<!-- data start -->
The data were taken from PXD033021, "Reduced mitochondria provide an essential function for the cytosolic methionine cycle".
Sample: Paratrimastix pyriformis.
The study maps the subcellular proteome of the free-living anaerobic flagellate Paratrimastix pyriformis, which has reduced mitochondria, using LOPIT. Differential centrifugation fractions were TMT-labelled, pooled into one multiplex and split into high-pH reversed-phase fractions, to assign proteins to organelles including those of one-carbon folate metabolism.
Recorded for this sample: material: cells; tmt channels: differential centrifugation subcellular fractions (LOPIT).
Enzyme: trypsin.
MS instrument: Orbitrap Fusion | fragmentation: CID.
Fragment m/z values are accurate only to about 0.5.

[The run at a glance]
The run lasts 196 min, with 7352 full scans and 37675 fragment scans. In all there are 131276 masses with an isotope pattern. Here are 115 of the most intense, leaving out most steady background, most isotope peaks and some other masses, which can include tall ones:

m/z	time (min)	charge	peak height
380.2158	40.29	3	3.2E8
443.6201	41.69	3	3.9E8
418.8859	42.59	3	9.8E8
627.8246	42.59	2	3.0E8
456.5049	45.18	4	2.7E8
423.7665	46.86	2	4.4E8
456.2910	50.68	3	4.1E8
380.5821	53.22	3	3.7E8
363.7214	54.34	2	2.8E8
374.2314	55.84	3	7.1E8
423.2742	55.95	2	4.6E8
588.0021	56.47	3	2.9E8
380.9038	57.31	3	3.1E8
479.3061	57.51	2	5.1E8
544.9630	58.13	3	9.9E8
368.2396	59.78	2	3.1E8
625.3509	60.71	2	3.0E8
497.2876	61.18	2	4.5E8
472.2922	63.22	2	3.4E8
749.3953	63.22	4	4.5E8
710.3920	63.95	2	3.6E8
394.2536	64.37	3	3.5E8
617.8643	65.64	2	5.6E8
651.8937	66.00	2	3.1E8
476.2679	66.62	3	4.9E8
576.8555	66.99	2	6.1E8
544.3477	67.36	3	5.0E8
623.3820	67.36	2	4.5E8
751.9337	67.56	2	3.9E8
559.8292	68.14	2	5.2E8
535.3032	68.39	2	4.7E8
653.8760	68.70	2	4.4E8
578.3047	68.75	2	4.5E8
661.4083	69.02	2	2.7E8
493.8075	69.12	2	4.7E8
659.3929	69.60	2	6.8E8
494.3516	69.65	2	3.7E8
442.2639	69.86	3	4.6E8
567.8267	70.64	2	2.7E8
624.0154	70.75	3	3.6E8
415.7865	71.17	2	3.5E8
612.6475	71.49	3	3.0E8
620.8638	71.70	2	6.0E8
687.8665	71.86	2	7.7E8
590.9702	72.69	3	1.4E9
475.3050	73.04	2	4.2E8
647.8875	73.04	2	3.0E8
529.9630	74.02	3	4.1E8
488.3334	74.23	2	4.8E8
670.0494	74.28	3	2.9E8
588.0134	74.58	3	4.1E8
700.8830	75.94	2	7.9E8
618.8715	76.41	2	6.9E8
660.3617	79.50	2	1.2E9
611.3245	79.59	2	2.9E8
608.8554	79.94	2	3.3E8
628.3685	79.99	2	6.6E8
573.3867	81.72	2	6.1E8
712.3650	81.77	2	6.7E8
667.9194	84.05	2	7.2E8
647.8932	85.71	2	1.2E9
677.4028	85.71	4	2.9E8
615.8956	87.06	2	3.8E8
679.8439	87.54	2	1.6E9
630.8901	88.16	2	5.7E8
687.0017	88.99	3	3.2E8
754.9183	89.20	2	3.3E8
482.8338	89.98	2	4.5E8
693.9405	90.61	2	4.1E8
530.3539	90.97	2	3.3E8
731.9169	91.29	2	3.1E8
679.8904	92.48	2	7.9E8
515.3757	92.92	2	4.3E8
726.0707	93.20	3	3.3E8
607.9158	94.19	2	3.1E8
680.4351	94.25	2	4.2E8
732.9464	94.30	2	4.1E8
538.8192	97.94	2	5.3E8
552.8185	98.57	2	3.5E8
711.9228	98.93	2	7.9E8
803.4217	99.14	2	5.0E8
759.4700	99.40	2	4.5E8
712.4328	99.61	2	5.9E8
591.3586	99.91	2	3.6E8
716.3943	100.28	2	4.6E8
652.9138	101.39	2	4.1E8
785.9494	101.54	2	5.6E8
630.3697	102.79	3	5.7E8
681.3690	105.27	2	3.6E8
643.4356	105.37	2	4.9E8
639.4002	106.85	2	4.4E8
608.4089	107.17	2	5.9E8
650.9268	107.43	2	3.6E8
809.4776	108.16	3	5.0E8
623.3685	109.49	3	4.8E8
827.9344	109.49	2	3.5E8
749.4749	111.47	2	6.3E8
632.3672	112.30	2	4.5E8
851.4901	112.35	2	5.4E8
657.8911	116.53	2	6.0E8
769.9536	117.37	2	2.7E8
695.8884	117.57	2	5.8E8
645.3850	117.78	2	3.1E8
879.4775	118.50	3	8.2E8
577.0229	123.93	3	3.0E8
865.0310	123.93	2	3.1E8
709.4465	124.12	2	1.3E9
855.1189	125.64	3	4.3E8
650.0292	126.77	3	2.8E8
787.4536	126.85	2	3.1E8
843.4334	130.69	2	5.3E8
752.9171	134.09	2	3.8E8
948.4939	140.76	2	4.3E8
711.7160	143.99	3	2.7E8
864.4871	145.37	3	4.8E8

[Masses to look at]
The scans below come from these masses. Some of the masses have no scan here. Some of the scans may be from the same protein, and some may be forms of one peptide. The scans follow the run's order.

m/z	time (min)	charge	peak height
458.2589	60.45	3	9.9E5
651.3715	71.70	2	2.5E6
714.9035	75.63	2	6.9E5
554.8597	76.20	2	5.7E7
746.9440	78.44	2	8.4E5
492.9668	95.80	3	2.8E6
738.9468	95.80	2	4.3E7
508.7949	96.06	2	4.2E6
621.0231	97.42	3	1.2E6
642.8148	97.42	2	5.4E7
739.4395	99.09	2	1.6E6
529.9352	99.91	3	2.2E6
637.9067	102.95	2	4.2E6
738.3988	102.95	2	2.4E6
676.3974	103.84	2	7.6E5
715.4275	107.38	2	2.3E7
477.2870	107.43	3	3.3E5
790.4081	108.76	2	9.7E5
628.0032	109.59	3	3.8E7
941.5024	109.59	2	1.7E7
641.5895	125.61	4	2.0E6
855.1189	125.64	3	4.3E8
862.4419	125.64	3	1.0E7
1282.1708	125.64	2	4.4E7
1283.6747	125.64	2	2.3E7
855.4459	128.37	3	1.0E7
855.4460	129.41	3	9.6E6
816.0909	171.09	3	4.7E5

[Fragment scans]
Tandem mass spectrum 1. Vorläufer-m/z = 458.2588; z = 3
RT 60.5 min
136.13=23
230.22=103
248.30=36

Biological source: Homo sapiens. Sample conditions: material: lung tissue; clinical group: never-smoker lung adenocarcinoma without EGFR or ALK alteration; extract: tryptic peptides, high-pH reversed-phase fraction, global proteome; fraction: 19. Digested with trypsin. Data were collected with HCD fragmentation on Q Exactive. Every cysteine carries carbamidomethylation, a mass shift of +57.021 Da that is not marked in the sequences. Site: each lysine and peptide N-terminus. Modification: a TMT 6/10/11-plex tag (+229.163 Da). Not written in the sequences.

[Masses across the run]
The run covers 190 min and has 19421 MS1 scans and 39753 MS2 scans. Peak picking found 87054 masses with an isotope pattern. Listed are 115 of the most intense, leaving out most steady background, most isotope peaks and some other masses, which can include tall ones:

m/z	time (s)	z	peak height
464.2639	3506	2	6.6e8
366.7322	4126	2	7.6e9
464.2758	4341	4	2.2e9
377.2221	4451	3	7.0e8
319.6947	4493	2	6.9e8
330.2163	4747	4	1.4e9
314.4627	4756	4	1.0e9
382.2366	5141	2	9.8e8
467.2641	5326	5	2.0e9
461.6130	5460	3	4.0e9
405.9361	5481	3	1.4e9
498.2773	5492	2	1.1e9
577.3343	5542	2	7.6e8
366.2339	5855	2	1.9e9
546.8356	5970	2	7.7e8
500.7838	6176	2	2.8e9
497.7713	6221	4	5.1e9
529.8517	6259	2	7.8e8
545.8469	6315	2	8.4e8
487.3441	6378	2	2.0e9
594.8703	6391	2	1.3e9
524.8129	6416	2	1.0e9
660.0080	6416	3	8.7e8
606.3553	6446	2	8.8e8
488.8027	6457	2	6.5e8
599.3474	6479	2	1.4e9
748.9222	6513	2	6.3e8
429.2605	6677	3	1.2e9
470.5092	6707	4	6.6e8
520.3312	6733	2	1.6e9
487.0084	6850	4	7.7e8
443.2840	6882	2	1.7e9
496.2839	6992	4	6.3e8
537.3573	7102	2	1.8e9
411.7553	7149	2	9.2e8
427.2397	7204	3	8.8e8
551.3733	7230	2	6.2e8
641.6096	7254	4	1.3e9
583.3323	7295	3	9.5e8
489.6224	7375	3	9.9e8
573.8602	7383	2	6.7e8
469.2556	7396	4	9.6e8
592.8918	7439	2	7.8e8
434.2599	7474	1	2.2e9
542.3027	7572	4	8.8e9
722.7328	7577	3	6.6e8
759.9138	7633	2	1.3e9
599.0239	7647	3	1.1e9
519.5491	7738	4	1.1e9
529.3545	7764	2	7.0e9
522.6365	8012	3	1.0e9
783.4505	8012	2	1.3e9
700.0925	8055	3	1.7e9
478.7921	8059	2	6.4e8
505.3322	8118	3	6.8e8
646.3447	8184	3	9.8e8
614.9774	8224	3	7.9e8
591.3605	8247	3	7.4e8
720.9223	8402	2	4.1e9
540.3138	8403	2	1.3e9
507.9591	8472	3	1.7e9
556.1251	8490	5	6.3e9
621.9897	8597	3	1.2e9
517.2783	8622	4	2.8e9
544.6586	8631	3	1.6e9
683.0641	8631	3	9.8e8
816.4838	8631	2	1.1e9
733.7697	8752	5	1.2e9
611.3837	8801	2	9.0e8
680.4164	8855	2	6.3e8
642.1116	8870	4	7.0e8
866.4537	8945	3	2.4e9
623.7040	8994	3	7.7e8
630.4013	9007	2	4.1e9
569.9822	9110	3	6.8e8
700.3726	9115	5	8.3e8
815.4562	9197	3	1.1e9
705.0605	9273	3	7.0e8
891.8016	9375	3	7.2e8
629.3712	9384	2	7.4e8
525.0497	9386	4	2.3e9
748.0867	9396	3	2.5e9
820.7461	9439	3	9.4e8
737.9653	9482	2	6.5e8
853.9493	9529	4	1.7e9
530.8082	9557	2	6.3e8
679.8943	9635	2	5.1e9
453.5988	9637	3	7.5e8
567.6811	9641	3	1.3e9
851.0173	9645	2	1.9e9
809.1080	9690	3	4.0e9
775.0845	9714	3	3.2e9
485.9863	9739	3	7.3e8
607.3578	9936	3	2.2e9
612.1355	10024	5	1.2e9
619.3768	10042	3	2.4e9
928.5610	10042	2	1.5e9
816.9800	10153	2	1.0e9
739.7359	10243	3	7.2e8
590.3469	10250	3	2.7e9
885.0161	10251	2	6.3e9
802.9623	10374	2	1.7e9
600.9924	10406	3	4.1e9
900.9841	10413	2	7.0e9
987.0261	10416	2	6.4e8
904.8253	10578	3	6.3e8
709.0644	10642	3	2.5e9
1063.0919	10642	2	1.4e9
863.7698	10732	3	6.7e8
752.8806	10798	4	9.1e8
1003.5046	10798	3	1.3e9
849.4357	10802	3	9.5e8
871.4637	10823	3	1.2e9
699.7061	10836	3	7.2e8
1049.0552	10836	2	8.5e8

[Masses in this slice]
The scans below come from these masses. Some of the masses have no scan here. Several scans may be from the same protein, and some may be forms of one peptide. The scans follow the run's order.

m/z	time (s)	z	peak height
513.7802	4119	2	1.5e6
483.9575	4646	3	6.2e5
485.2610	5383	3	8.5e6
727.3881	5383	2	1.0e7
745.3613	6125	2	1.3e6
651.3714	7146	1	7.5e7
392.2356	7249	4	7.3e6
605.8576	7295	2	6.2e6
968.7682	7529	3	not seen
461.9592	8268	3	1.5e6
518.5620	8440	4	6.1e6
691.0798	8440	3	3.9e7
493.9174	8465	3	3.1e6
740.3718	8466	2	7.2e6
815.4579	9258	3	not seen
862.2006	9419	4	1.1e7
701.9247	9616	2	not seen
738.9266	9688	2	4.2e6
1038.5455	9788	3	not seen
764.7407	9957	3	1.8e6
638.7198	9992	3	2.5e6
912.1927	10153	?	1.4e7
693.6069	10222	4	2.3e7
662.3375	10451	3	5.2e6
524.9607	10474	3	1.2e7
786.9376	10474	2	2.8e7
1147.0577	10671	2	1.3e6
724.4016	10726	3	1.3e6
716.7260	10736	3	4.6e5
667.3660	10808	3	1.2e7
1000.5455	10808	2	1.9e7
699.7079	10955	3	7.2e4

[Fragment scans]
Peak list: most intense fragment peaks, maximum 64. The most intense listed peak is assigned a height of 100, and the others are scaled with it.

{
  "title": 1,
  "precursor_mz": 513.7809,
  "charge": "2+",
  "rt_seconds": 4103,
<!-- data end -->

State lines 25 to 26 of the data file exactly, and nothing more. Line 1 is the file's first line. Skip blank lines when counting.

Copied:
544.9630	58.13	3	9.9E8
368.2396	59.78	2	3.1E8